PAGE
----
- Slides: 52
Disorder and chaos in quantum systems II. Lecture 2. Boris Altshuler Physics Department, Columbia University
Previous Lecture: 1. Anderson Localization as Metal-Insulator Transition Anderson model. Localized and extended states. Mobility edges. 2. Spectral Statistics and Localization. Poisson versus Wigner-Dyson. Anderson transition as a transition between different types of spectra. Thouless conductance P(s) Conductance g s
Lecture 2. 1. Quantum Chaos, Integrability and Localization
P(s) Particular nucleus 166 Er P(s) N. Bohr, Nature 137 (1936) 344. s Spectra of several nuclei combined (after spacing) rescaling by the mean level
Q: Why the random matrix theory (RMT) works so well for nuclear spectra Original answer: Later it became clear that These are systems with a large number of degrees of freedom, and therefore the “complexity” is high ? there exist very “simple” systems with as many as 2 degrees of freedom (d=2), which demonstrate RMT like spectral statistics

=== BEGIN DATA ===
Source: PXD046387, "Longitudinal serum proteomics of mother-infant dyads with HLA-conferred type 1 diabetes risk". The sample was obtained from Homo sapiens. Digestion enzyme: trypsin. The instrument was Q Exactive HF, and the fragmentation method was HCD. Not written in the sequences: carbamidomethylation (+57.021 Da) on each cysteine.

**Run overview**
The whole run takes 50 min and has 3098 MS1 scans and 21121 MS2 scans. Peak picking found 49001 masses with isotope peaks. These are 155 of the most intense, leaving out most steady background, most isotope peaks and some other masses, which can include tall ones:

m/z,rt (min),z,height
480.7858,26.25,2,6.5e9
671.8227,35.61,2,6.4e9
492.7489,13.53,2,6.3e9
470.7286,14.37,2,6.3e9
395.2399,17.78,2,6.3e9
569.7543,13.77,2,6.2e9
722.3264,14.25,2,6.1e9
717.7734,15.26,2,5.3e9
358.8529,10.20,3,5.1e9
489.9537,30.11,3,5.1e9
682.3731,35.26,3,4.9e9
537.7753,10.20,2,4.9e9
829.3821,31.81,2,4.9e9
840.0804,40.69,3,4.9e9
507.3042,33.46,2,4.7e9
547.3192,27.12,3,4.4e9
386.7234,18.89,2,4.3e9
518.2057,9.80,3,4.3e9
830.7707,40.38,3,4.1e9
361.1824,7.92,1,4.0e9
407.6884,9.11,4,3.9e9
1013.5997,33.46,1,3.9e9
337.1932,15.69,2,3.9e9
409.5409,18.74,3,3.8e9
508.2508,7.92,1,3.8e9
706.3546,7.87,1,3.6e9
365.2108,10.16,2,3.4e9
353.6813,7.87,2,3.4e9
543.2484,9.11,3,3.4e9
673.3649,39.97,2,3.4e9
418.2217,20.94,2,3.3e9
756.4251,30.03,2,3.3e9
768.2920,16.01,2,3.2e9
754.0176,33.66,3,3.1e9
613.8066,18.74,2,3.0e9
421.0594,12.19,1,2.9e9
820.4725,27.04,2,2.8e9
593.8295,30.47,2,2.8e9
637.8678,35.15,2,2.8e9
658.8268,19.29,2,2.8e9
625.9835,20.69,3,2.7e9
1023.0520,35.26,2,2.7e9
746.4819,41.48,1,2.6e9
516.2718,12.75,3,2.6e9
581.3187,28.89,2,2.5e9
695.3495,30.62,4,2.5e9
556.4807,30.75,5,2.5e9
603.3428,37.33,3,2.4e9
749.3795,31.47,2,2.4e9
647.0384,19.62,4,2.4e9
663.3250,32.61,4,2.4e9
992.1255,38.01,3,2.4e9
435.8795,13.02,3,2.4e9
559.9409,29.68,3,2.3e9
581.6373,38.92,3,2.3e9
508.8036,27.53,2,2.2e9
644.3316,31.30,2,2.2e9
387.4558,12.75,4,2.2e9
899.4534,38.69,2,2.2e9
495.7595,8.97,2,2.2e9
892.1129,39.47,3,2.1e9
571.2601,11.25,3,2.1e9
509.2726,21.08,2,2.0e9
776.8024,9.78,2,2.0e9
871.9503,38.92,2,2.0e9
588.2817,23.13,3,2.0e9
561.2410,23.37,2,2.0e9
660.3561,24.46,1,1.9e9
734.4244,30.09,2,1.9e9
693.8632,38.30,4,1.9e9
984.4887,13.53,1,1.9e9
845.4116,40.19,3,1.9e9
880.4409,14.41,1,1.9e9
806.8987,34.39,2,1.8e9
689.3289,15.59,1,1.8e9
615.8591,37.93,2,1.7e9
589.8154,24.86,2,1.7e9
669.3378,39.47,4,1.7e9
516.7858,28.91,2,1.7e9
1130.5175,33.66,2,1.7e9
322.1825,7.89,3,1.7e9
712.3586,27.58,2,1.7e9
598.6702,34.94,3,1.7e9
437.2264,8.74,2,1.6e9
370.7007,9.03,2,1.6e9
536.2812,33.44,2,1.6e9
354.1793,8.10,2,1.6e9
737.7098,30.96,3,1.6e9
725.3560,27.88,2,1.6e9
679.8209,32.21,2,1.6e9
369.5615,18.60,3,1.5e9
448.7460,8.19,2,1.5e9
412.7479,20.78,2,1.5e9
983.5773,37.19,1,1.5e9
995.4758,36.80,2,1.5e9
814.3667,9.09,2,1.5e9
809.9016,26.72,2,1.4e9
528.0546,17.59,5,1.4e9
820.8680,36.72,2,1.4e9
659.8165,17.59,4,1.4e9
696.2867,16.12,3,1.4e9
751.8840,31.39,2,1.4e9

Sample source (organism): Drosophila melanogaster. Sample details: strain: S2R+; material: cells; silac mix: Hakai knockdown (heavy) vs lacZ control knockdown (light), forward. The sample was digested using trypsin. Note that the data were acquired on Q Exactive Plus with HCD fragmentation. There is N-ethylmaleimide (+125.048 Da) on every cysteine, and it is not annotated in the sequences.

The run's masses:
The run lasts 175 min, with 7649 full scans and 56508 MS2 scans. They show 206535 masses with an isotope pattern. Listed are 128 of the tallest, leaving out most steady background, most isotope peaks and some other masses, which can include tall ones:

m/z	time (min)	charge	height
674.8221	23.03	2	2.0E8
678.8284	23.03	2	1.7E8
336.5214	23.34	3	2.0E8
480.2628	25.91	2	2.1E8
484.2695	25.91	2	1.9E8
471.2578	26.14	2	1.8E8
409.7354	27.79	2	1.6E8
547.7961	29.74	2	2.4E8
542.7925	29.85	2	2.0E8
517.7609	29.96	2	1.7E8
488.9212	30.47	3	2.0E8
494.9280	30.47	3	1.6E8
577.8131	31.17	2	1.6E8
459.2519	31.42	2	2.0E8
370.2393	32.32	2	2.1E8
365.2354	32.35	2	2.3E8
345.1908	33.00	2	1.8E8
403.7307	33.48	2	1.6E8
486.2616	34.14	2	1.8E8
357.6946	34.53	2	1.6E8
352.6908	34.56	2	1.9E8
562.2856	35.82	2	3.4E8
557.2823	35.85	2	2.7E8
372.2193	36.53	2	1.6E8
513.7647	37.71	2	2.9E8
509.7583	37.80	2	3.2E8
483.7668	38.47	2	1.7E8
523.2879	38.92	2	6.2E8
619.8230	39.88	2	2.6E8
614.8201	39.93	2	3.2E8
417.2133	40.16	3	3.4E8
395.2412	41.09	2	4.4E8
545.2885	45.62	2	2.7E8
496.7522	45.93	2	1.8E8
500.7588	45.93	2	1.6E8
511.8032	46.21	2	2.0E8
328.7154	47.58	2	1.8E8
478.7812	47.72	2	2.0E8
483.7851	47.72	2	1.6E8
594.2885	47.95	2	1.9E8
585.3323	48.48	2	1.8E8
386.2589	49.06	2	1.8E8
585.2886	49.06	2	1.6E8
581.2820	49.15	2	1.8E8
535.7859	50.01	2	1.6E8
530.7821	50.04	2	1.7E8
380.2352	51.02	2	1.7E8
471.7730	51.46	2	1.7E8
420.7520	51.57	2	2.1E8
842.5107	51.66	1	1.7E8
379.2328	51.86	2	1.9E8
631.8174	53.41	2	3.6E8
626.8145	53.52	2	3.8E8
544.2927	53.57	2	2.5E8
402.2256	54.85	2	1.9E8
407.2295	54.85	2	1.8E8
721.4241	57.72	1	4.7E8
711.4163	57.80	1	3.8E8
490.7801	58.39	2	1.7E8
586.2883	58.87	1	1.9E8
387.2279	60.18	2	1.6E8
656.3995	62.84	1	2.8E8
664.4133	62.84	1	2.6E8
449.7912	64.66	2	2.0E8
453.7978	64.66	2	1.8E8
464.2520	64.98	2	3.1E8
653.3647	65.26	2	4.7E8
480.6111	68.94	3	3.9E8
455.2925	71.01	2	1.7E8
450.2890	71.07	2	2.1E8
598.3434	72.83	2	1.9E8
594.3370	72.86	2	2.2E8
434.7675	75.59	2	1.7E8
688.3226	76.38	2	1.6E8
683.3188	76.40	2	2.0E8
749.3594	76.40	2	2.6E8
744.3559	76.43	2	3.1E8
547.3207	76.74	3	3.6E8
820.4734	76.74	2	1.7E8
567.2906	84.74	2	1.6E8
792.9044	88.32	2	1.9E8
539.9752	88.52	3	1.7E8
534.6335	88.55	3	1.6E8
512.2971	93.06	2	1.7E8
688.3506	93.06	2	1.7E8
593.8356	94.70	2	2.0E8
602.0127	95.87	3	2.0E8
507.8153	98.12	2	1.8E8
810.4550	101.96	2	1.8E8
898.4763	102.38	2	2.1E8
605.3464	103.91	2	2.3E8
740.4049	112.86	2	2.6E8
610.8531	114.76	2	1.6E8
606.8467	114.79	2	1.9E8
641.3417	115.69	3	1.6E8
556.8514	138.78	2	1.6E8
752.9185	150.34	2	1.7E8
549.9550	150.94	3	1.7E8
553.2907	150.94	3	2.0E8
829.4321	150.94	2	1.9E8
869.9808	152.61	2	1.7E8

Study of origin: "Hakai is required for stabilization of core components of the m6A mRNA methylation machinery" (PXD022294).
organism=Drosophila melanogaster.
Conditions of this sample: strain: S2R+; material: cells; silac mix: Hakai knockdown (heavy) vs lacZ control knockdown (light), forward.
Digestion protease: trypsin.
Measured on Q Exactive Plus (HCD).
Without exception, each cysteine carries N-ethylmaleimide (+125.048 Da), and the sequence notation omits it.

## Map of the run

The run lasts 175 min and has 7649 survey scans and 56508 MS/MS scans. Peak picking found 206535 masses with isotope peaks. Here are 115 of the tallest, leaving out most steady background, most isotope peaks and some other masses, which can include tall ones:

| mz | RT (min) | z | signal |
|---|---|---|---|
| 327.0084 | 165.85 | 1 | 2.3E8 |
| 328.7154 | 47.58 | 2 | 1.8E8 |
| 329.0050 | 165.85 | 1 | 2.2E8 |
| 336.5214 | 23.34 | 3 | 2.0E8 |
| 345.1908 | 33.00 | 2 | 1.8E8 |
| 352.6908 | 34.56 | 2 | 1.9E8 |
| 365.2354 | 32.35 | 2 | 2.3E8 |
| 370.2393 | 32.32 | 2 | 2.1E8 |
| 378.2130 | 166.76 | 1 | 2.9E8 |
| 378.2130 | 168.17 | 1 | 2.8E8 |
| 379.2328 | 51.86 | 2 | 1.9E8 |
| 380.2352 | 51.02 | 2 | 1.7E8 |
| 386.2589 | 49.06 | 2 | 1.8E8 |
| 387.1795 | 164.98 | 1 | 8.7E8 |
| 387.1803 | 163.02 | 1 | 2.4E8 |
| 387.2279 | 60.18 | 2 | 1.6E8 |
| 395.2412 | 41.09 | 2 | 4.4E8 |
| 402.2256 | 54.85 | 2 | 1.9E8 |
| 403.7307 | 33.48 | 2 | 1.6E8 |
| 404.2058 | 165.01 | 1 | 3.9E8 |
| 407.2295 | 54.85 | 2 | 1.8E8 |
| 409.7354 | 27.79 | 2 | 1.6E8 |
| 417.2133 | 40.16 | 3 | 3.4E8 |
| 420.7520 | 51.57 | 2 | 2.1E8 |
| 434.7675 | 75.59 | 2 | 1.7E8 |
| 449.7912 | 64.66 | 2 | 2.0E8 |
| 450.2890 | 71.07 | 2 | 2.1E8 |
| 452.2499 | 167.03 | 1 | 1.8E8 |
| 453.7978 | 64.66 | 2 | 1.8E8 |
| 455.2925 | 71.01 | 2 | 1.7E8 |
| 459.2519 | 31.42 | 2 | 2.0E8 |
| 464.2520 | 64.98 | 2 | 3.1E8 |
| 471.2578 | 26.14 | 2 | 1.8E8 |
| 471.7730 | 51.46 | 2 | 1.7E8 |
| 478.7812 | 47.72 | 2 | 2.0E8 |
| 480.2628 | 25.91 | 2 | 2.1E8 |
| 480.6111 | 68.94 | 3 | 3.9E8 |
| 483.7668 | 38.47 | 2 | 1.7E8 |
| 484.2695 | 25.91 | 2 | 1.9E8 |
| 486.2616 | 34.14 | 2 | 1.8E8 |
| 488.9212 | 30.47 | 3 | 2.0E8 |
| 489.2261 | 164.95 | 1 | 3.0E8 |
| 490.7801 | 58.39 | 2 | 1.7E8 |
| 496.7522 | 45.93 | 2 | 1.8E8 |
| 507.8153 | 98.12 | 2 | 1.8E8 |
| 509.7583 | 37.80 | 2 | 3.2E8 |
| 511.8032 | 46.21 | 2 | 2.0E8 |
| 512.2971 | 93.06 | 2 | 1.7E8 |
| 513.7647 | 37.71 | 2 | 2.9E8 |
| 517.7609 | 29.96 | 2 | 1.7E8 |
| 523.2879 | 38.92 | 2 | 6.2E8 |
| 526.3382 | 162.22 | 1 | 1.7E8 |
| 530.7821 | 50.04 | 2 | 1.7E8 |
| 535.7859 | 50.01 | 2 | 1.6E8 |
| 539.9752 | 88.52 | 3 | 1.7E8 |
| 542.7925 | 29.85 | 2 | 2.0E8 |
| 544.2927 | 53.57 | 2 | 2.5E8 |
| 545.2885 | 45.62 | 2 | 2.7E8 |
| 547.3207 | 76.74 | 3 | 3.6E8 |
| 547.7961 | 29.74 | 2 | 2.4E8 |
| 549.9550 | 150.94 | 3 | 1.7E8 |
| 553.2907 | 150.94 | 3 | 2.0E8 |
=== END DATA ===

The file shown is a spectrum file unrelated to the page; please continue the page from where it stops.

Classical (h =0) Dynamical Systems with degrees of freedom The variables can be Integrable Systems separated and the problem reduces to d one-dimensional problems Examples 1. A ball inside rectangular billiard; d=2 • Vertical motion can • Vertical and be the separated from horizontal one 2. Circular billiard; d=2 • Radial motion can be separated from the angular one horizontal components of the momentum, are both integrals of motion • Angular momentum and energy are the integrals of motion d d integrals of motion
Classical Dynamical Systems with d degrees of freedom The variables can be separated [ d one. Integrable Systems dimensional problems [d integrals of motion Rectangular and circular billiard, Kepler problem, . . . , 1 d Hubbard model and other exactly solvable models, . . The variables can not be separated [ there is only one integral of motion - energy Chaotic System s Examples Sinai billiard B Stadium Kepler problem in magnetic field
Classical Chaos h =0 • Nonlinearities • Exponential dependence on the original conditions (Lyapunov exponents) • Ergodicity Quantum description of any System with a finite number of the degrees of freedom is a linear problem – Shrodinger equation Q: What does it mean Quantum